Chalk scrawled across a blackboard artistically
13
Mar
2012

Crowdsourcing a Curriculum, pt. 3: Degree Requirements

This is the third in a series of articles that works to get feedback on the program I’m directing and helping to develop at Marylhurst University in Portland, OR. Marylhurst is a small liberal arts university focused on non-traditional students and adult learners. I teach (in the classroom and online) for the English Literature & Writing department, which has concentrations in LiteratureCreative Writing, and Text:Image. The new online degree program, which opens January 2013, integrates literary studies and the digital humanities with a focus on service and experiential learning. 

With the feedback on my first and second article in this series, we’ve crafted the following brief description of the program:

Marylhurst University offers a high quality English and Digital Humanities Online degree that integrates literary studies with the digital humanities, a hybrid approach to online instruction, and an emphasis on service and experiential learning. Courses in this small, selective program (capped at 100 students) are taught by a predominantly full-time faculty from the on-campus department.

Now, I’d like to turn this crowdsourcing project toward the degree requirements for the major. The intention for this program is to have its content (literary studies) and its medium (the internet) be thoughtfully connected. This is not just a simple English degree delivered online. In addition to more traditional study of literature, we will also consider the evolution of our various technologies of text, thinking critically about what happens to literary texts when they are made digital and when we engage them via digital interfaces.

I hope to get more direct feedback on the degree’s service and experiential learning components in the future, but for the purpose of making sense of these degree requirements, here’s a very brief description of this aspect of the program: The degree emphasizes the necessary movement between learning we do in front of a screen and learning we do out in the world. Toward this end, students will design and complete a service learning project, which thoughtfully connects their coursework to work they do in their communities. Students will also participate in several face-to-face (low residency) components, including an initial 3-day orientation, a week-long summer seminar, and an optional colloquium that coincides with graduation.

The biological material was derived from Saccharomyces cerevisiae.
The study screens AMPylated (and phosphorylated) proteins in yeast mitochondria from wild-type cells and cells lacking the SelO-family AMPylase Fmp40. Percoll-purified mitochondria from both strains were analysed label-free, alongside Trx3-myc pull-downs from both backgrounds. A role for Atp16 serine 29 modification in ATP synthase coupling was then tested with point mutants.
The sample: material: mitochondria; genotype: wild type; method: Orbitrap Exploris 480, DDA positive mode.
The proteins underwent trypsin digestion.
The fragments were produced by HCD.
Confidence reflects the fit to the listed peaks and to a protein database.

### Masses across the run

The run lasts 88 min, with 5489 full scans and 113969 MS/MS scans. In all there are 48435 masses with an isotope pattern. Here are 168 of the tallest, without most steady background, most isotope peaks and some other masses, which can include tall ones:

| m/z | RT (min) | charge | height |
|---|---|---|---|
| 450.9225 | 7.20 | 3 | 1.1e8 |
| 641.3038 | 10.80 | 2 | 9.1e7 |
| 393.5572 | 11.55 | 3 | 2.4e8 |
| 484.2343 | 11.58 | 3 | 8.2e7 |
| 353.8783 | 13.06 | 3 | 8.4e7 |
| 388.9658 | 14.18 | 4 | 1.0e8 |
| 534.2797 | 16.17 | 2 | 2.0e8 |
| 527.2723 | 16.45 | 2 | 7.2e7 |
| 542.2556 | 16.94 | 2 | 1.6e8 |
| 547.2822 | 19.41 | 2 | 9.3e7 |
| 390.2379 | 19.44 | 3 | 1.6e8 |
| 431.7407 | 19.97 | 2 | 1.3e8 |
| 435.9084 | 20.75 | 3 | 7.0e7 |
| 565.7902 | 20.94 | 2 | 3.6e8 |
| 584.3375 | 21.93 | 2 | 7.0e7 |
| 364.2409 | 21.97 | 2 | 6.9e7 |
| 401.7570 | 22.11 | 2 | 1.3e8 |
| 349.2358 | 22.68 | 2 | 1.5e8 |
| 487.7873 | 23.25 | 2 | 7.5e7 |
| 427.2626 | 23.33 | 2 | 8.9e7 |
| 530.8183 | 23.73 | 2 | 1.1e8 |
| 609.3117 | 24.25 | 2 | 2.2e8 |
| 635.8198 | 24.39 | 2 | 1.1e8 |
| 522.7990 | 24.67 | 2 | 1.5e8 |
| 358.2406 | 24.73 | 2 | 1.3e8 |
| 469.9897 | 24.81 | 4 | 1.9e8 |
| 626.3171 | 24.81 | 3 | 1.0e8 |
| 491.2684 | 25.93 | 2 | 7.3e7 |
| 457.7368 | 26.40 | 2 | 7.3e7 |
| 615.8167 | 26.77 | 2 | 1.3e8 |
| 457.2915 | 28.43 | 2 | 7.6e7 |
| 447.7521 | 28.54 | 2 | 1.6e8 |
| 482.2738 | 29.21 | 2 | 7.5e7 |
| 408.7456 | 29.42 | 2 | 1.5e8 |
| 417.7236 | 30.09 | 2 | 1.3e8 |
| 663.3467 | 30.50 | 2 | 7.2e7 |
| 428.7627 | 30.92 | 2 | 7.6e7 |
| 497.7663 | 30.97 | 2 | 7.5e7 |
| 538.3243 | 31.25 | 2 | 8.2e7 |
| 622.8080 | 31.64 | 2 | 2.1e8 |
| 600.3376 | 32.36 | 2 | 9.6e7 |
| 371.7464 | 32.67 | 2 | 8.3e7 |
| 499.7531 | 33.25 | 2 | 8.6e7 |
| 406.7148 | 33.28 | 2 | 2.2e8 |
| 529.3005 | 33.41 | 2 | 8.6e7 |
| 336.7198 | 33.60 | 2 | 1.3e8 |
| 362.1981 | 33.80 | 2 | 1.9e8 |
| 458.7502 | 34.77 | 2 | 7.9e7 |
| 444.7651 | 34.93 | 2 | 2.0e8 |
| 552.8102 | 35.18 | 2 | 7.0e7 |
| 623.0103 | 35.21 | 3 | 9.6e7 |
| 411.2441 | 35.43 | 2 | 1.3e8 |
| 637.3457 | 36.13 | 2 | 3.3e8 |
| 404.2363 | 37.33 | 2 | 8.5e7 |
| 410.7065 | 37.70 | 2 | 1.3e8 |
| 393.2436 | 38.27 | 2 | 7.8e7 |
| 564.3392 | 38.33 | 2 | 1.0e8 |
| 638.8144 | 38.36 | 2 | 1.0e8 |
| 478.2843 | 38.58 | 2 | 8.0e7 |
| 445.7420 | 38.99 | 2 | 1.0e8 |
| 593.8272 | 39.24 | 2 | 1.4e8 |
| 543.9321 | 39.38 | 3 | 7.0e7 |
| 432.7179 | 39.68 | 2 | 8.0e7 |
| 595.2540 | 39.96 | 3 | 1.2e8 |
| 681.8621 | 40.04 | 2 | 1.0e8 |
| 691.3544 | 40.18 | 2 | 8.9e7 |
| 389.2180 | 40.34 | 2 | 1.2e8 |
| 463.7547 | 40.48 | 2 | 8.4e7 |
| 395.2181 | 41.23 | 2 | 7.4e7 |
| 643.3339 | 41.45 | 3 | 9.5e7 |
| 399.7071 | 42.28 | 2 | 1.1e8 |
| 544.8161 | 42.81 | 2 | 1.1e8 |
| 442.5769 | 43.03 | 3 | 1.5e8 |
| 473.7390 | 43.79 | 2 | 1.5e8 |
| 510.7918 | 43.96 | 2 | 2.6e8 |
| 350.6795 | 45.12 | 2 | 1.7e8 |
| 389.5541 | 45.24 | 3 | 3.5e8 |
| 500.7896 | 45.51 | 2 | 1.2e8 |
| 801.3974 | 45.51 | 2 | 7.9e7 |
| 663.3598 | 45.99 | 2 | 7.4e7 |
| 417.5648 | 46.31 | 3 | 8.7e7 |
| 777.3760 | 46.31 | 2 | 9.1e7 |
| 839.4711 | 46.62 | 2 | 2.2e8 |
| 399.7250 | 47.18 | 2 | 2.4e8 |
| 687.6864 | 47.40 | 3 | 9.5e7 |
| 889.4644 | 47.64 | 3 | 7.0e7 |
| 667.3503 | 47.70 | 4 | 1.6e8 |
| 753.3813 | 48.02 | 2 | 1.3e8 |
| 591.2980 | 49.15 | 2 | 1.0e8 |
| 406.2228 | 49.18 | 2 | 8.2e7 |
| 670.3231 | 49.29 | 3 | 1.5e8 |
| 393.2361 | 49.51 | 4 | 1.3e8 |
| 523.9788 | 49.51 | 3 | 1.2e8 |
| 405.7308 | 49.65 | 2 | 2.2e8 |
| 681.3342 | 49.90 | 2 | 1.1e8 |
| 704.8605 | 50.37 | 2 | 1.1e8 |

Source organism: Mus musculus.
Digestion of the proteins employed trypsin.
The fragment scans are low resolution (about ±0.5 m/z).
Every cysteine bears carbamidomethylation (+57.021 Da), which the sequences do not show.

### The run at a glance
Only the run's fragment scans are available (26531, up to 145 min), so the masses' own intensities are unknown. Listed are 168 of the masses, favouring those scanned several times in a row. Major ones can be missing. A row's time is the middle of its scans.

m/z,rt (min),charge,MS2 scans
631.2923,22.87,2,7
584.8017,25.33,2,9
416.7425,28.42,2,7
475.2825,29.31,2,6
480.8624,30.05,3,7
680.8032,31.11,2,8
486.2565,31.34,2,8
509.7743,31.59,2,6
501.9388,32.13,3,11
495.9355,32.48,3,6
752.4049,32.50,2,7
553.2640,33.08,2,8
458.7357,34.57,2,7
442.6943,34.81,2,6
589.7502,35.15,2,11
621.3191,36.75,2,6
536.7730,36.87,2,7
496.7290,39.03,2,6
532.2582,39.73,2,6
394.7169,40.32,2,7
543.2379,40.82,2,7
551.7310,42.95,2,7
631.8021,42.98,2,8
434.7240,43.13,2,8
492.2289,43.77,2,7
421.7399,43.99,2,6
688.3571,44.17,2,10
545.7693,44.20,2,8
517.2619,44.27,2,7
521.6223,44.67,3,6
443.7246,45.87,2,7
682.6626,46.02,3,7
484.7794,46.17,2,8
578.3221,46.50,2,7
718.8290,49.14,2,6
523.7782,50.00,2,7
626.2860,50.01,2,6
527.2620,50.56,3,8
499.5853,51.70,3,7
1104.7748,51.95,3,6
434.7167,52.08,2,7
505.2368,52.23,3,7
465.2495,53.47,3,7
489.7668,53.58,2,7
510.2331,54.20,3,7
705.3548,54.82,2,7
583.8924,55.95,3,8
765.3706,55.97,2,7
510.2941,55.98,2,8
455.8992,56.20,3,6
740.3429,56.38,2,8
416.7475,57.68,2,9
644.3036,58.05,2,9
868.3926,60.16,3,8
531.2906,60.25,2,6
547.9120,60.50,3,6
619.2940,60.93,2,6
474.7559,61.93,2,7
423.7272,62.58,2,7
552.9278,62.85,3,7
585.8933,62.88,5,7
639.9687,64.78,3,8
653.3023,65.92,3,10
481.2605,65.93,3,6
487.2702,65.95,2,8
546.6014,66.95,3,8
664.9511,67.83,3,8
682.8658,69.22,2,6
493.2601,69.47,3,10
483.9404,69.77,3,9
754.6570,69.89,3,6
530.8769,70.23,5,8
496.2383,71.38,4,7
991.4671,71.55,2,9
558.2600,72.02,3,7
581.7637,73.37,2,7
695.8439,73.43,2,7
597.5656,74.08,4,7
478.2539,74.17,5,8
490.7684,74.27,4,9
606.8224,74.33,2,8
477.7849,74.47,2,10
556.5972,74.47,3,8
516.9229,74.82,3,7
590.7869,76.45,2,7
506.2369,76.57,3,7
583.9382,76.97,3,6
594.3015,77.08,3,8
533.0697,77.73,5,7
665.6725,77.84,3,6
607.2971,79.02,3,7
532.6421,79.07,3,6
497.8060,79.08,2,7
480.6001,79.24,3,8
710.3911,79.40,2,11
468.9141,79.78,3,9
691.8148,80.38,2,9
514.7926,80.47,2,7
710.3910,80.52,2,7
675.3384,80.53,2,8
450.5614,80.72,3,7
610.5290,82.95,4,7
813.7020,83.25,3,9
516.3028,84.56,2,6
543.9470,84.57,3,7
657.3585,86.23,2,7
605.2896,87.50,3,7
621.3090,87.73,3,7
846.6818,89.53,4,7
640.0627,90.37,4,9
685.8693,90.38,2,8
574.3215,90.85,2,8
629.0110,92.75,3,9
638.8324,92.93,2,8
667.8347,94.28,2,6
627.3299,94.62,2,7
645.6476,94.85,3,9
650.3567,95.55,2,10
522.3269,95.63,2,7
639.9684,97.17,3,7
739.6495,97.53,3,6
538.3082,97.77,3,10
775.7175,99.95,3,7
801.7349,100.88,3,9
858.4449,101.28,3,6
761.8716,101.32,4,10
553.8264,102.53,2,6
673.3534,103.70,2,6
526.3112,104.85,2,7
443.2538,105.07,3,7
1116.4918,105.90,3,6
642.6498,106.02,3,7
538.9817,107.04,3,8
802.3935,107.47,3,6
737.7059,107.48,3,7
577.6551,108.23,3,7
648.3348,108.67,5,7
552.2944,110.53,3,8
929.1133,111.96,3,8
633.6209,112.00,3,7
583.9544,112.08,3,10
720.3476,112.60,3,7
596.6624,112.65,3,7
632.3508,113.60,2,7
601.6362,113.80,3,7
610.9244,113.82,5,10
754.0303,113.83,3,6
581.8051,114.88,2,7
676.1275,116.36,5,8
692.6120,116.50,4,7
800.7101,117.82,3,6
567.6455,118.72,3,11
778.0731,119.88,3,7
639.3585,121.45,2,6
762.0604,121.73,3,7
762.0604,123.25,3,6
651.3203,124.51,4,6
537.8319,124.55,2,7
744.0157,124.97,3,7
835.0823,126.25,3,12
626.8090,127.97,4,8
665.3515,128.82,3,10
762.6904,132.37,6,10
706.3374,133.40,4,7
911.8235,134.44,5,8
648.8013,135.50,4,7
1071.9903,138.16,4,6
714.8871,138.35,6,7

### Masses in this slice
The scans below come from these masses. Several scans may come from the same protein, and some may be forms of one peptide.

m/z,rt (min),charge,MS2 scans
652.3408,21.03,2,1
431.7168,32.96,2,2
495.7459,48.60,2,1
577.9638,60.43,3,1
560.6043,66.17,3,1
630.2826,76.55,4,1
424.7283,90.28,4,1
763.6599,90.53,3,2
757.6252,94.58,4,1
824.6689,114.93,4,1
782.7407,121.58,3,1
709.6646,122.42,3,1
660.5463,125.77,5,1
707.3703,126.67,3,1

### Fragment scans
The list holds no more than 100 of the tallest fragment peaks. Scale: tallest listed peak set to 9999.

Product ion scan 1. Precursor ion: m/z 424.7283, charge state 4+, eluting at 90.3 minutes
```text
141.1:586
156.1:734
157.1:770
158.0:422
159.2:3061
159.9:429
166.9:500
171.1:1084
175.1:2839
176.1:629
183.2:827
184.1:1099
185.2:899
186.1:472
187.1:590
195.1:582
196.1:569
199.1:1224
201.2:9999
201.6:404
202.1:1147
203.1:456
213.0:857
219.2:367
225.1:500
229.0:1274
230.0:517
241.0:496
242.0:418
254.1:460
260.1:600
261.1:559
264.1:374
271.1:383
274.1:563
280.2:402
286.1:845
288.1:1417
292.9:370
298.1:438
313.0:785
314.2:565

One final note: Marylhurst is on the quarter system, so a BA requires 180 credits. Thus, 3 credits on the quarter system is equal to 2 credits on the semester system. 6 credits on the quarter system is equal to 4 credits on the semester system. A standard course on the quarter system meets for approximately 10 weeks.


BA – ENGLISH AND DIGITAL HUMANITIES ONLINE
75 credits required for major

Required Core: Each cohort (of 20 students) takes these courses together in sequence. Only online program students can register for these courses. Some cohort courses are intensive 6 crs. courses. All others are 3 crs. [39 crs. total]
1. Face-to-Face Orientation
2. Introduction to Literary Studies [6 crs.]
3. Digital Humanities [6 crs.]
4. Survey of American Literature [6 crs.]
5. Survey of British Literature [6 crs.]
6. Literary Theory [6 crs.]
7. Senior Thesis
8. One Additional Face-to-Face Seminar

Service Learning Project: Students work with faculty to develop a tailored service learning project in Service Learning I during their first or second quarter. When they are ready to finish this component (usually in the following quarter), they take Service Learning II, in which they complete a project that illustrates the results of their service learning component and connects it to their other coursework. [6 crs. total]
1. Service Learning I
2. Service Learning II

Major Coursework: Examples within the areas below illustrate possible courses to fulfill the requirements (though not all will be offered each year). Online students can fulfill these requirements by taking online or on-ground classes. These online courses can also be taken by on-ground students. [24 crs. total]
1. The Ethics of New Media
2. Electronic Literature
3. One Text:Image Course (Such as: Text:Image; Literature and Film, Graphic Novel, Literature and Maps)
4. Shakespeare or One Period Studies Course (Such as: Medieval Literature & Culture, Nineteenth-Century Literature & Culture, Postmodern Literature & Culture)
5. One Special Topics Course (Such as: Science Fiction, Ecocriticism, History of the Book, Topics in Digital Humanities)
6. One Ethnic Literature or Gender Studies Course (Such as: Queer Literature, Women’s Literature, Ethnic Literature, Post-colonial Literature)
7. One Creative Writing Seminar (Such as: Fiction, Poetry, Creative Non-fiction)
8. One Multimodal Composition or Media Production Course (Such as: Digital Storytelling, Composing for New Media, Comic Arts)

Electives: 2 courses in English, Film and Media, or Cultural Studies. [6 crs. total]


SOME QUESTIONS: What gaps do you see in this list of required courses? It’s a small program, so I’m limited in the number of courses I can offer, but do you see this degree map allowing students enough choice? Do you see ways to simplify? What here seems particularly exciting and/or innovative? Is the balance right between more traditional English courses and Digital Humanities-inflected courses?

Again, I’m eager to get feedback from existing college students, future college students, teachers, educational technology experts, program administrators, etc. Join the discussion in the comments below, and please share the link to this article.

[Photo by benwatts]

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